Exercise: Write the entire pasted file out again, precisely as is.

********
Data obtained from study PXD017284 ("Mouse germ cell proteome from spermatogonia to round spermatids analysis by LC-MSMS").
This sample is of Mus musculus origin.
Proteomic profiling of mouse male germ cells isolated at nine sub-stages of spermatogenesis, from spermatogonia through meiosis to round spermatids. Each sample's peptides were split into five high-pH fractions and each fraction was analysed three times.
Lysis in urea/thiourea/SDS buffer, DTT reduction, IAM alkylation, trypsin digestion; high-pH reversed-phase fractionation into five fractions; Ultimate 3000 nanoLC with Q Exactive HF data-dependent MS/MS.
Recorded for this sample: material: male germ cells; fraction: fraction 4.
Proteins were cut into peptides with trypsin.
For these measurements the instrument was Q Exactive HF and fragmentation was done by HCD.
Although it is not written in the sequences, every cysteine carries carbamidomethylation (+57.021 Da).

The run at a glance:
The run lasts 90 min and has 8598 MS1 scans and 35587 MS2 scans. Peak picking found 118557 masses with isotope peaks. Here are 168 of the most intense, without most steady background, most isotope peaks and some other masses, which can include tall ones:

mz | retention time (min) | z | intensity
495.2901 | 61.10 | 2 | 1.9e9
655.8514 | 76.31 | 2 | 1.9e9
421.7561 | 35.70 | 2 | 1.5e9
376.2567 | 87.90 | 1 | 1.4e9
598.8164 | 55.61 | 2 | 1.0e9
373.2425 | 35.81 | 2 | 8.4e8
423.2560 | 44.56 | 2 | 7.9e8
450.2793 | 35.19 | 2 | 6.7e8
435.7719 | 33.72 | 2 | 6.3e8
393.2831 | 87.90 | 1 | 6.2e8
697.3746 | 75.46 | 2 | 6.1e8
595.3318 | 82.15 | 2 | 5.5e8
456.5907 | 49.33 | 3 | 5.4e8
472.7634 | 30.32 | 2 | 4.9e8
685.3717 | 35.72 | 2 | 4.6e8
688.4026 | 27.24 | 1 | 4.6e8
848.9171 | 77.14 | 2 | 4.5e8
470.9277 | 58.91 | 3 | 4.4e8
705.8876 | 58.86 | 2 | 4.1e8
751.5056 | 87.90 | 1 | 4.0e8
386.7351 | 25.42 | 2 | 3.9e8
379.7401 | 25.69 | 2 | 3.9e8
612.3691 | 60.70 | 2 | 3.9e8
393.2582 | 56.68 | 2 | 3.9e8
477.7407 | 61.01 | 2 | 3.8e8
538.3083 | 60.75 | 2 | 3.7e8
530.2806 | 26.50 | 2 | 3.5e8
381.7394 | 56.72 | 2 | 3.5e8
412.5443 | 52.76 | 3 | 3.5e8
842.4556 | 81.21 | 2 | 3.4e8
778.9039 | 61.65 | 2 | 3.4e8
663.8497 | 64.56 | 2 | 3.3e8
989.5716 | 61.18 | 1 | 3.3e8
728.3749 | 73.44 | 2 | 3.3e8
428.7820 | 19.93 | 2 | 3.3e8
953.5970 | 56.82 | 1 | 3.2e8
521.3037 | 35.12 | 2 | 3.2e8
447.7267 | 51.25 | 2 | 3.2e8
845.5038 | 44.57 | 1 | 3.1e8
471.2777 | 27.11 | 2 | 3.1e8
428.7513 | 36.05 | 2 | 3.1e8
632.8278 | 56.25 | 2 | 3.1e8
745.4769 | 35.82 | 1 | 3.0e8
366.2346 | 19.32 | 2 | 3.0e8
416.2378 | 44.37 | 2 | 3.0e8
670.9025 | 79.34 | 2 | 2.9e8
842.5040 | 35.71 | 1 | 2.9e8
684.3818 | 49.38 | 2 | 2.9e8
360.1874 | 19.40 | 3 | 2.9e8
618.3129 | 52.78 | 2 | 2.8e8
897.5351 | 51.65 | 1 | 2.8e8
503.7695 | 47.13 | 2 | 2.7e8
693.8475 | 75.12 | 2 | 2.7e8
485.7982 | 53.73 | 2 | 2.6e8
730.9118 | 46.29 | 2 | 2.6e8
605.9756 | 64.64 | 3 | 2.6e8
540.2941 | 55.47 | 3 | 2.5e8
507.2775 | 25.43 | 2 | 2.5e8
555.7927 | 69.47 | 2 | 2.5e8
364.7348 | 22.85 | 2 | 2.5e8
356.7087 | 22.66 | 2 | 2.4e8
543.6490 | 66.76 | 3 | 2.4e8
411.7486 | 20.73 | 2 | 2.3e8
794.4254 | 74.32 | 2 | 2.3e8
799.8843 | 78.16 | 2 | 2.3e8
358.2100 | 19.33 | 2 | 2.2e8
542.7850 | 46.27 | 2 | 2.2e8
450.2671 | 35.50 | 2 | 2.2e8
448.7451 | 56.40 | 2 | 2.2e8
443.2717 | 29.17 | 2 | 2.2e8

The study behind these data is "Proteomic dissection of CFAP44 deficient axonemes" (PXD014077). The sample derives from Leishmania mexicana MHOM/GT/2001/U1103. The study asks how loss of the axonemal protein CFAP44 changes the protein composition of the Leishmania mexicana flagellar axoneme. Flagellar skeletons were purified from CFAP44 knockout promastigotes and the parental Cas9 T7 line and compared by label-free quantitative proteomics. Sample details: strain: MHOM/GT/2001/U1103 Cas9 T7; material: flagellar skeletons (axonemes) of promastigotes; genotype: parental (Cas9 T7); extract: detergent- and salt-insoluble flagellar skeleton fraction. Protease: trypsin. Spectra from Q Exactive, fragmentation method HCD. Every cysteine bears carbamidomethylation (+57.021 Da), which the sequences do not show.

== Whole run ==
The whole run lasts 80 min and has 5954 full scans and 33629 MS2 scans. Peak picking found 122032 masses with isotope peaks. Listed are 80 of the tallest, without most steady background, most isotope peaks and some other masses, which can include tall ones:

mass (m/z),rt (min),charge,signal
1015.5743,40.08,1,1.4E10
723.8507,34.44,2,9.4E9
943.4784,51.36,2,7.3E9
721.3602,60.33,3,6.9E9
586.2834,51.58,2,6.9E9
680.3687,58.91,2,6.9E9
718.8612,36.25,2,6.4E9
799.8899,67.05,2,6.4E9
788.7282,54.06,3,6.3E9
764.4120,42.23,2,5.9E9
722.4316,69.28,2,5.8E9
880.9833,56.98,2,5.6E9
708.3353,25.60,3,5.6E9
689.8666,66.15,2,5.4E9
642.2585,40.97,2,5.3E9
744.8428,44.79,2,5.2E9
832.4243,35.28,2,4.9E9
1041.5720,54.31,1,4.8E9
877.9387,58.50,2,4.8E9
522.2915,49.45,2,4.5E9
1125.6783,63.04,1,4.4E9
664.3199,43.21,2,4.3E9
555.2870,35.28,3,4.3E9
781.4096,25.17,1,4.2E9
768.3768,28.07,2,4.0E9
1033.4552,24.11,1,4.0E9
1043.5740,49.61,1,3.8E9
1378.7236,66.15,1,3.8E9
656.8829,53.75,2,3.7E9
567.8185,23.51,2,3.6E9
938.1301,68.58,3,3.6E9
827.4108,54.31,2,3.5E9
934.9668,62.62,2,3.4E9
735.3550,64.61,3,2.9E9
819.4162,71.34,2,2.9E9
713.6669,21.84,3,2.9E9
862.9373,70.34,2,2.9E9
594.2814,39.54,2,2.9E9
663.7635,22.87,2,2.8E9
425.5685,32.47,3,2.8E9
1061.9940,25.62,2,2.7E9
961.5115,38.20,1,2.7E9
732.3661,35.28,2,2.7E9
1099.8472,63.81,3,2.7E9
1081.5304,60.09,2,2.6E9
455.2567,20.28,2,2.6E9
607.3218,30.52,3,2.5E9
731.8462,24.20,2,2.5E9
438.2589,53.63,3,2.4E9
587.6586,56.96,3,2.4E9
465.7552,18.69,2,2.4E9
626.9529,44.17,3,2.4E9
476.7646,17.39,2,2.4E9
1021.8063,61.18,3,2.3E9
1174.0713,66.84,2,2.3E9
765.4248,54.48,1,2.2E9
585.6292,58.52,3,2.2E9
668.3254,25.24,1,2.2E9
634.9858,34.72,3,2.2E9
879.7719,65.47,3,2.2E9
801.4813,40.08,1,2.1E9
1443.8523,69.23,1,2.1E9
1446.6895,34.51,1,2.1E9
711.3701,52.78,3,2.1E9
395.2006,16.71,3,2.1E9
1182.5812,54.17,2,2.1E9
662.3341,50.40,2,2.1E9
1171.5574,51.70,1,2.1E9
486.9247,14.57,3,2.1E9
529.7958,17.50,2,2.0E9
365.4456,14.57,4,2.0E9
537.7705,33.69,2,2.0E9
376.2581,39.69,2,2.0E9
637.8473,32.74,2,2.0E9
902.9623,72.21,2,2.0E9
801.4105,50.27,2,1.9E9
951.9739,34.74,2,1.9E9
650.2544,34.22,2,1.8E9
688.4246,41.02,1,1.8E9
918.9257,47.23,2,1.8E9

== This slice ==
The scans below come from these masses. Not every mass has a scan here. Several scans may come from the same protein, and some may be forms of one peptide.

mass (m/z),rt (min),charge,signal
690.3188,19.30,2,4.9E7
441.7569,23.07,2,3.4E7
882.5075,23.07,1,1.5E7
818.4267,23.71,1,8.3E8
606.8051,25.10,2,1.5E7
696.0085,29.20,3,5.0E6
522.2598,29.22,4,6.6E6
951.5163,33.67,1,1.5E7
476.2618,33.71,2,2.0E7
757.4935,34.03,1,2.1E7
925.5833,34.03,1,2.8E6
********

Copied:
Data obtained from study PXD017284 ("Mouse germ cell proteome from spermatogonia to round spermatids analysis by LC-MSMS").
This sample is of Mus musculus origin.
Proteomic profiling of mouse male germ cells isolated at nine sub-stages of spermatogenesis, from spermatogonia through meiosis to round spermatids. Each sample's peptides were split into five high-pH fractions and each fraction was analysed three times.
Lysis in urea/thiourea/SDS buffer, DTT reduction, IAM alkylation, trypsin digestion; high-pH reversed-phase fractionation into five fractions; Ultimate 3000 nanoLC with Q Exactive HF data-dependent MS/MS.
Recorded for this sample: material: male germ cells; fraction: fraction 4.
Proteins were cut into peptides with trypsin.
For these measurements the instrument was Q Exactive HF and fragmentation was done by HCD.
Although it is not written in the sequences, every cysteine carries carbamidomethylation (+57.021 Da).

The run at a glance:
The run lasts 90 min and has 8598 MS1 scans and 35587 MS2 scans. Peak picking found 118557 masses with isotope peaks. Here are 168 of the most intense, without most steady background, most isotope peaks and some other masses, which can include tall ones:

mz | retention time (min) | z | intensity
495.2901 | 61.10 | 2 | 1.9e9
655.8514 | 76.31 | 2 | 1.9e9
421.7561 | 35.70 | 2 | 1.5e9
376.2567 | 87.90 | 1 | 1.4e9
598.8164 | 55.61 | 2 | 1.0e9
373.2425 | 35.81 | 2 | 8.4e8
423.2560 | 44.56 | 2 | 7.9e8
450.2793 | 35.19 | 2 | 6.7e8
435.7719 | 33.72 | 2 | 6.3e8
393.2831 | 87.90 | 1 | 6.2e8
697.3746 | 75.46 | 2 | 6.1e8
595.3318 | 82.15 | 2 | 5.5e8
456.5907 | 49.33 | 3 | 5.4e8
472.7634 | 30.32 | 2 | 4.9e8
685.3717 | 35.72 | 2 | 4.6e8
688.4026 | 27.24 | 1 | 4.6e8
848.9171 | 77.14 | 2 | 4.5e8
470.9277 | 58.91 | 3 | 4.4e8
705.8876 | 58.86 | 2 | 4.1e8
751.5056 | 87.90 | 1 | 4.0e8
386.7351 | 25.42 | 2 | 3.9e8
379.7401 | 25.69 | 2 | 3.9e8
612.3691 | 60.70 | 2 | 3.9e8
393.2582 | 56.68 | 2 | 3.9e8
477.7407 | 61.01 | 2 | 3.8e8
538.3083 | 60.75 | 2 | 3.7e8
530.2806 | 26.50 | 2 | 3.5e8
381.7394 | 56.72 | 2 | 3.5e8
412.5443 | 52.76 | 3 | 3.5e8
842.4556 | 81.21 | 2 | 3.4e8
778.9039 | 61.65 | 2 | 3.4e8
663.8497 | 64.56 | 2 | 3.3e8
989.5716 | 61.18 | 1 | 3.3e8
728.3749 | 73.44 | 2 | 3.3e8
428.7820 | 19.93 | 2 | 3.3e8
953.5970 | 56.82 | 1 | 3.2e8
521.3037 | 35.12 | 2 | 3.2e8
447.7267 | 51.25 | 2 | 3.2e8
845.5038 | 44.57 | 1 | 3.1e8
471.2777 | 27.11 | 2 | 3.1e8
428.7513 | 36.05 | 2 | 3.1e8
632.8278 | 56.25 | 2 | 3.1e8
745.4769 | 35.82 | 1 | 3.0e8
366.2346 | 19.32 | 2 | 3.0e8
416.2378 | 44.37 | 2 | 3.0e8
670.9025 | 79.34 | 2 | 2.9e8
842.5040 | 35.71 | 1 | 2.9e8
684.3818 | 49.38 | 2 | 2.9e8
360.1874 | 19.40 | 3 | 2.9e8
618.3129 | 52.78 | 2 | 2.8e8
897.5351 | 51.65 | 1 | 2.8e8
503.7695 | 47.13 | 2 | 2.7e8
693.8475 | 75.12 | 2 | 2.7e8
485.7982 | 53.73 | 2 | 2.6e8
730.9118 | 46.29 | 2 | 2.6e8
605.9756 | 64.64 | 3 | 2.6e8
540.2941 | 55.47 | 3 | 2.5e8
507.2775 | 25.43 | 2 | 2.5e8
555.7927 | 69.47 | 2 | 2.5e8
364.7348 | 22.85 | 2 | 2.5e8
356.7087 | 22.66 | 2 | 2.4e8
543.6490 | 66.76 | 3 | 2.4e8
411.7486 | 20.73 | 2 | 2.3e8
794.4254 | 74.32 | 2 | 2.3e8
799.8843 | 78.16 | 2 | 2.3e8
358.2100 | 19.33 | 2 | 2.2e8
542.7850 | 46.27 | 2 | 2.2e8
450.2671 | 35.50 | 2 | 2.2e8
448.7451 | 56.40 | 2 | 2.2e8
443.2717 | 29.17 | 2 | 2.2e8

The study behind these data is "Proteomic dissection of CFAP44 deficient axonemes" (PXD014077). The sample derives from Leishmania mexicana MHOM/GT/2001/U1103. The study asks how loss of the axonemal protein CFAP44 changes the protein composition of the Leishmania mexicana flagellar axoneme. Flagellar skeletons were purified from CFAP44 knockout promastigotes and the parental Cas9 T7 line and compared by label-free quantitative proteomics. Sample details: strain: MHOM/GT/2001/U1103 Cas9 T7; material: flagellar skeletons (axonemes) of promastigotes; genotype: parental (Cas9 T7); extract: detergent- and salt-insoluble flagellar skeleton fraction. Protease: trypsin. Spectra from Q Exactive, fragmentation method HCD. Every cysteine bears carbamidomethylation (+57.021 Da), which the sequences do not show.

== Whole run ==
The whole run lasts 80 min and has 5954 full scans and 33629 MS2 scans. Peak picking found 122032 masses with isotope peaks. Listed are 80 of the tallest, without most steady background, most isotope peaks and some other masses, which can include tall ones:

mass (m/z),rt (min),charge,signal
1015.5743,40.08,1,1.4E10
723.8507,34.44,2,9.4E9
943.4784,51.36,2,7.3E9
721.3602,60.33,3,6.9E9
586.2834,51.58,2,6.9E9
680.3687,58.91,2,6.9E9
718.8612,36.25,2,6.4E9
799.8899,67.05,2,6.4E9
788.7282,54.06,3,6.3E9
764.4120,42.23,2,5.9E9
722.4316,69.28,2,5.8E9
880.9833,56.98,2,5.6E9
708.3353,25.60,3,5.6E9
689.8666,66.15,2,5.4E9
642.2585,40.97,2,5.3E9
744.8428,44.79,2,5.2E9
832.4243,35.28,2,4.9E9
1041.5720,54.31,1,4.8E9
877.9387,58.50,2,4.8E9
522.2915,49.45,2,4.5E9
1125.6783,63.04,1,4.4E9
664.3199,43.21,2,4.3E9
555.2870,35.28,3,4.3E9
781.4096,25.17,1,4.2E9
768.3768,28.07,2,4.0E9
1033.4552,24.11,1,4.0E9
1043.5740,49.61,1,3.8E9
1378.7236,66.15,1,3.8E9
656.8829,53.75,2,3.7E9
567.8185,23.51,2,3.6E9
938.1301,68.58,3,3.6E9
827.4108,54.31,2,3.5E9
934.9668,62.62,2,3.4E9
735.3550,64.61,3,2.9E9
819.4162,71.34,2,2.9E9
713.6669,21.84,3,2.9E9
862.9373,70.34,2,2.9E9
594.2814,39.54,2,2.9E9
663.7635,22.87,2,2.8E9
425.5685,32.47,3,2.8E9
1061.9940,25.62,2,2.7E9
961.5115,38.20,1,2.7E9
732.3661,35.28,2,2.7E9
1099.8472,63.81,3,2.7E9
1081.5304,60.09,2,2.6E9
455.2567,20.28,2,2.6E9
607.3218,30.52,3,2.5E9
731.8462,24.20,2,2.5E9
438.2589,53.63,3,2.4E9
587.6586,56.96,3,2.4E9
465.7552,18.69,2,2.4E9
626.9529,44.17,3,2.4E9
476.7646,17.39,2,2.4E9
1021.8063,61.18,3,2.3E9
1174.0713,66.84,2,2.3E9
765.4248,54.48,1,2.2E9
585.6292,58.52,3,2.2E9
668.3254,25.24,1,2.2E9
634.9858,34.72,3,2.2E9
879.7719,65.47,3,2.2E9
801.4813,40.08,1,2.1E9
1443.8523,69.23,1,2.1E9
1446.6895,34.51,1,2.1E9
711.3701,52.78,3,2.1E9
395.2006,16.71,3,2.1E9
1182.5812,54.17,2,2.1E9
662.3341,50.40,2,2.1E9
1171.5574,51.70,1,2.1E9
486.9247,14.57,3,2.1E9
529.7958,17.50,2,2.0E9
365.4456,14.57,4,2.0E9
537.7705,33.69,2,2.0E9
376.2581,39.69,2,2.0E9
637.8473,32.74,2,2.0E9
902.9623,72.21,2,2.0E9
801.4105,50.27,2,1.9E9
951.9739,34.74,2,1.9E9
650.2544,34.22,2,1.8E9
688.4246,41.02,1,1.8E9
918.9257,47.23,2,1.8E9

== This slice ==
The scans below come from these masses. Not every mass has a scan here. Several scans may come from the same protein, and some may be forms of one peptide.

mass (m/z),rt (min),charge,signal
690.3188,19.30,2,4.9E7
441.7569,23.07,2,3.4E7
882.5075,23.07,1,1.5E7
818.4267,23.71,1,8.3E8
606.8051,25.10,2,1.5E7
696.0085,29.20,3,5.0E6
522.2598,29.22,4,6.6E6
951.5163,33.67,1,1.5E7
476.2618,33.71,2,2.0E7
757.4935,34.03,1,2.1E7
925.5833,34.03,1,2.8E6